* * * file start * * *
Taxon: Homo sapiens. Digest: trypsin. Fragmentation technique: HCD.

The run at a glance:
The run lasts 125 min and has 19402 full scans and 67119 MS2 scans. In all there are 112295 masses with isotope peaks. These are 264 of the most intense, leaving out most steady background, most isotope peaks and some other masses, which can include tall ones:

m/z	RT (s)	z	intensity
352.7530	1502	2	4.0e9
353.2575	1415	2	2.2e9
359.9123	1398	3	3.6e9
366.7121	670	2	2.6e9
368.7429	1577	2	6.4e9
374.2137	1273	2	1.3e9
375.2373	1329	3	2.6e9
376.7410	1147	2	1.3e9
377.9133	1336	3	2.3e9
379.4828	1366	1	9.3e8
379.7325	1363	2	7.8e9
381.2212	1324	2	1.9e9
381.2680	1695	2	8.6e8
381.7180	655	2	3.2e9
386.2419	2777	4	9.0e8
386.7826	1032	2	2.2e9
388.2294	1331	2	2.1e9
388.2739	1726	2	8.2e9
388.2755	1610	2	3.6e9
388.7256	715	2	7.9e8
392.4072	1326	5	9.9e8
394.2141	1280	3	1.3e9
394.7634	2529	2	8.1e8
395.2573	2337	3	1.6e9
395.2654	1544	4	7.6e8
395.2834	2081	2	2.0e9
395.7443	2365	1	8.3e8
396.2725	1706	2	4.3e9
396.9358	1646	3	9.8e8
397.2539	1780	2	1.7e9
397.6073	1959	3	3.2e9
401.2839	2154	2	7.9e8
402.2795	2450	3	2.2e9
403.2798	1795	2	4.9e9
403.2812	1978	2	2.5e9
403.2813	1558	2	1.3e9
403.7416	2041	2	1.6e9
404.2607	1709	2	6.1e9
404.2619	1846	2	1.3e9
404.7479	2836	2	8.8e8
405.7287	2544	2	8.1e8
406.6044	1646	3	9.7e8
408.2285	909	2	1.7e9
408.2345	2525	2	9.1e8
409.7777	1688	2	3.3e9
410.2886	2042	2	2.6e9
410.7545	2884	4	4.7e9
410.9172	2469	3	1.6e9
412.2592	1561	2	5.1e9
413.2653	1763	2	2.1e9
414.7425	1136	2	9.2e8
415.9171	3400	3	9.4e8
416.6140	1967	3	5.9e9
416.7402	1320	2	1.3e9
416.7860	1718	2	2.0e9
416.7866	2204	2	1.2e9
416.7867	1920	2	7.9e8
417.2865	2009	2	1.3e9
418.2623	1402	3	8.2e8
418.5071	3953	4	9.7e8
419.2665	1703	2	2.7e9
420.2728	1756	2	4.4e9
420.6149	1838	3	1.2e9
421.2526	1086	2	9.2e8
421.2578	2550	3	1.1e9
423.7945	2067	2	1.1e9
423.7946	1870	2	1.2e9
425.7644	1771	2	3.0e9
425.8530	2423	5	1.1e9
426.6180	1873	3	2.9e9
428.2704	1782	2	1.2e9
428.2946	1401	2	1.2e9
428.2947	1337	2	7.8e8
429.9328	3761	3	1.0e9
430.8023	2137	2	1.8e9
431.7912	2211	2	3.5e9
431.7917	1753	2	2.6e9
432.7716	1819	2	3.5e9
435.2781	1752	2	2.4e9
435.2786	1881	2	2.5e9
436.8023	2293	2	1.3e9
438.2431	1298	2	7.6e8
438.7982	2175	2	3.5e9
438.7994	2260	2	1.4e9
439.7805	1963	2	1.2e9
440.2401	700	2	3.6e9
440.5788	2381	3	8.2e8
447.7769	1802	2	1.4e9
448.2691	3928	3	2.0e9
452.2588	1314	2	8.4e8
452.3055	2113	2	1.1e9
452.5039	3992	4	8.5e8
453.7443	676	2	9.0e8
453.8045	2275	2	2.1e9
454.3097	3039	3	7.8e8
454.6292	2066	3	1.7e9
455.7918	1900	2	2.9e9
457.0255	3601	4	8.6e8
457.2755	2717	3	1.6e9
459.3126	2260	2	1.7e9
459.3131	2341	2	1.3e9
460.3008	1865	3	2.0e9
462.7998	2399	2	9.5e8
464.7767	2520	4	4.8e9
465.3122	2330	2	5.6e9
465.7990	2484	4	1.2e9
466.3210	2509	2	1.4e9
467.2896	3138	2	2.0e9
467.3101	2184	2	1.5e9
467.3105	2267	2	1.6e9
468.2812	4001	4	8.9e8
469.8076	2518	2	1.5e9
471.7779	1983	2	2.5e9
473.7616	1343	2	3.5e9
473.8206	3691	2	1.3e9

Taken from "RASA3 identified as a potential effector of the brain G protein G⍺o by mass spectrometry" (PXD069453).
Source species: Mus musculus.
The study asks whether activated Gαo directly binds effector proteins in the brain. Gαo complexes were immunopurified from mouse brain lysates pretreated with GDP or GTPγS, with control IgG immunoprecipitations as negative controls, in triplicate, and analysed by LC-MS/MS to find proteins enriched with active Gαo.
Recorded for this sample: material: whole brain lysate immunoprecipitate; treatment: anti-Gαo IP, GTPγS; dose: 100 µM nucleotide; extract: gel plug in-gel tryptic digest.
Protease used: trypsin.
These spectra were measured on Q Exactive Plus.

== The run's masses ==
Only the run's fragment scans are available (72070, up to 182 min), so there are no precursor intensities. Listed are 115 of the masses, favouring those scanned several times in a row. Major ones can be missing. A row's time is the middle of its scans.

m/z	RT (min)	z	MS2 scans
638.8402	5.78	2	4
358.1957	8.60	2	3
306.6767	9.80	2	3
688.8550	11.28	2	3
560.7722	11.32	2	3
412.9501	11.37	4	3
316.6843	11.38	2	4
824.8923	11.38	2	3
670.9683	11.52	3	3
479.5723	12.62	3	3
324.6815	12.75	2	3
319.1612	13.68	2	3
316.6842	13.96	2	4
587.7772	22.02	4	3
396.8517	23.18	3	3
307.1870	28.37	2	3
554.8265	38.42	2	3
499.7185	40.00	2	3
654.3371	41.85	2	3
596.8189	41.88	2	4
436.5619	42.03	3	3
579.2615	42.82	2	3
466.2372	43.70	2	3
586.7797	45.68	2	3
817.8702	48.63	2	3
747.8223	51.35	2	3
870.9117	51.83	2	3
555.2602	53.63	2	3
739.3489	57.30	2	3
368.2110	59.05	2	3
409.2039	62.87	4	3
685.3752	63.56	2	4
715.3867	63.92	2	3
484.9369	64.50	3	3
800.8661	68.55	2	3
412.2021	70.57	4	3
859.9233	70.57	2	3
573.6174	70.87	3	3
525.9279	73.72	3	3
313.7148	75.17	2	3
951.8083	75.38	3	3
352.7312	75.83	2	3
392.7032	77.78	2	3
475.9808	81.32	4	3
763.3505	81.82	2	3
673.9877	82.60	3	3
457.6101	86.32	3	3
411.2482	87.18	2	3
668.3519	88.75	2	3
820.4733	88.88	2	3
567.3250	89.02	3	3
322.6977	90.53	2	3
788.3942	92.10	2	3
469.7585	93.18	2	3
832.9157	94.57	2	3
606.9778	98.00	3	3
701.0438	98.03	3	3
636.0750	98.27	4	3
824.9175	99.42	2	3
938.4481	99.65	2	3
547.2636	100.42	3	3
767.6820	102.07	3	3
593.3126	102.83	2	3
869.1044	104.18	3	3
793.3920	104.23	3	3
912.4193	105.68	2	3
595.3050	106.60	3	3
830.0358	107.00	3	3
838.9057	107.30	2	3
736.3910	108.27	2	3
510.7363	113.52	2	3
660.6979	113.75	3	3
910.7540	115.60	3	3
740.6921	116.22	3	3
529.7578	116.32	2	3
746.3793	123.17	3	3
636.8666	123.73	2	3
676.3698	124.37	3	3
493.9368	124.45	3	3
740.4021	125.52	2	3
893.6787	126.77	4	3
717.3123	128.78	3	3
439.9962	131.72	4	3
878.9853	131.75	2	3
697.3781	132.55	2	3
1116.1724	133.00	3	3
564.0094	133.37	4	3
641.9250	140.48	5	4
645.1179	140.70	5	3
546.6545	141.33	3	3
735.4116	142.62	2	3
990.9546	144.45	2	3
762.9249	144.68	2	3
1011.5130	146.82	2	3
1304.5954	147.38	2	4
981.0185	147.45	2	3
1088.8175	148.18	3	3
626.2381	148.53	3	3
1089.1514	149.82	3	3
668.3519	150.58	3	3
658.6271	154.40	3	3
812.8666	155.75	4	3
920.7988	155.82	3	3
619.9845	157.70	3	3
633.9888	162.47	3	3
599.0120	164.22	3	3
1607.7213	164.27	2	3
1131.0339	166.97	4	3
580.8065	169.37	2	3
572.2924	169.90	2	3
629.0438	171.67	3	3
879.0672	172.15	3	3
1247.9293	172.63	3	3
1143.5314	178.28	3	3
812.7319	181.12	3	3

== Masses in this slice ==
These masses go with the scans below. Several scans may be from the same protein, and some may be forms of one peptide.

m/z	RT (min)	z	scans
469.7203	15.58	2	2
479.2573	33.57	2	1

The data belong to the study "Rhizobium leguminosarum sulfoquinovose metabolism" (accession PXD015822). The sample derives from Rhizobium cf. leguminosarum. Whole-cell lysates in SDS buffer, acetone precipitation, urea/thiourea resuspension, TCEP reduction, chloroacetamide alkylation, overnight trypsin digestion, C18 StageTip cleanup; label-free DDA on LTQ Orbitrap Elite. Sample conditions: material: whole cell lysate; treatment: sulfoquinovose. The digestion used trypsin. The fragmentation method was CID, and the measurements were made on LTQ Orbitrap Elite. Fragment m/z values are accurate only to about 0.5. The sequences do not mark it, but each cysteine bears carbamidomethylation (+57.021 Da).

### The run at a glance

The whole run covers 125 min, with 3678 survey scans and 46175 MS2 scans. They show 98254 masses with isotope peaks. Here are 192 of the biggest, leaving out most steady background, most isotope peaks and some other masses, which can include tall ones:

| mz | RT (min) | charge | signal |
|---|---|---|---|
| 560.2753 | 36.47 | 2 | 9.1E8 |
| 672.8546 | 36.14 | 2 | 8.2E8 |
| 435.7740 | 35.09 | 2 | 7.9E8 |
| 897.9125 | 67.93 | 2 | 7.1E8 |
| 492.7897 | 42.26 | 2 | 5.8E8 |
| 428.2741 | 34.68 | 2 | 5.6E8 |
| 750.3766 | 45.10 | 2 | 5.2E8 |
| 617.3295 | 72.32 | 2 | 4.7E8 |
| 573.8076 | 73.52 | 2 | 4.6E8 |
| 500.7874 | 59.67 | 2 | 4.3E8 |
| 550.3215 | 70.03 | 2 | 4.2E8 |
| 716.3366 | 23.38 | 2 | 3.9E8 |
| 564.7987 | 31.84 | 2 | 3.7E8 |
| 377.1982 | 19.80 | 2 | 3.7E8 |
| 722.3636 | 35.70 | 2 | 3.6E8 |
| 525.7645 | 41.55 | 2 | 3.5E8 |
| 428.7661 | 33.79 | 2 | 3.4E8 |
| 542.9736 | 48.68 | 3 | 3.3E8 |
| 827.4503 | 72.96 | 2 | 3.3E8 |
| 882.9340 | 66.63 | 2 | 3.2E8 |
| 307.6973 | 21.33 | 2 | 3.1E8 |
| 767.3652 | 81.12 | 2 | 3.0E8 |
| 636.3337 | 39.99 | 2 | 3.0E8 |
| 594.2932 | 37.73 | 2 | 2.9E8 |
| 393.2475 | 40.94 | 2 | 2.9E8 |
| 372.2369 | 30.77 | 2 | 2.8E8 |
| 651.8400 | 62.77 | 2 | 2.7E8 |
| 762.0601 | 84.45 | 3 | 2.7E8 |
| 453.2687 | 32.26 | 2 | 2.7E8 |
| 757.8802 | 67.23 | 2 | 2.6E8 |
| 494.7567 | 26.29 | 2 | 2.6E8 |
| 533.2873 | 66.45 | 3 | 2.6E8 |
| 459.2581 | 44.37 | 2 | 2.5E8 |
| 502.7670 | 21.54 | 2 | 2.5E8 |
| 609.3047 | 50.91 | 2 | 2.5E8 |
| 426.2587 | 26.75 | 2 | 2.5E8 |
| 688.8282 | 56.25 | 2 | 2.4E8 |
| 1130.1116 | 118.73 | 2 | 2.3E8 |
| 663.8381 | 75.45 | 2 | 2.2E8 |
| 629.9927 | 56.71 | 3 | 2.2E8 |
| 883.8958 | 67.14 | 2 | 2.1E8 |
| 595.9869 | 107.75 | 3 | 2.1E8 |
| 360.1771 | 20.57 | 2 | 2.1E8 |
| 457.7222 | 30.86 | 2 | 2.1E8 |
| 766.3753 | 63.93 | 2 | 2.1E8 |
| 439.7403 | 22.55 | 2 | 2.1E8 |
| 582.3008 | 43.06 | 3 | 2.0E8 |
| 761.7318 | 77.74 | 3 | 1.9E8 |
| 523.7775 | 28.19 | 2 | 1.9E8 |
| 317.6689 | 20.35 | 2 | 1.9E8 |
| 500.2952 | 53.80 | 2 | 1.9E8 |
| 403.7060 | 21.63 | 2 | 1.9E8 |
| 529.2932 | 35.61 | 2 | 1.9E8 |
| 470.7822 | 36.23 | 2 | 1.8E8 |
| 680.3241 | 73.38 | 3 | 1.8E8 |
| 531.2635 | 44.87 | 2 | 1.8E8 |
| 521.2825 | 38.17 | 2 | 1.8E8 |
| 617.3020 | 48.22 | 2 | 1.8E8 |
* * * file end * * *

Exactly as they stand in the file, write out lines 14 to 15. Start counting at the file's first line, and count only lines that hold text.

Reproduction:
379.4828	1366	1	9.3e8
379.7325	1363	2	7.8e9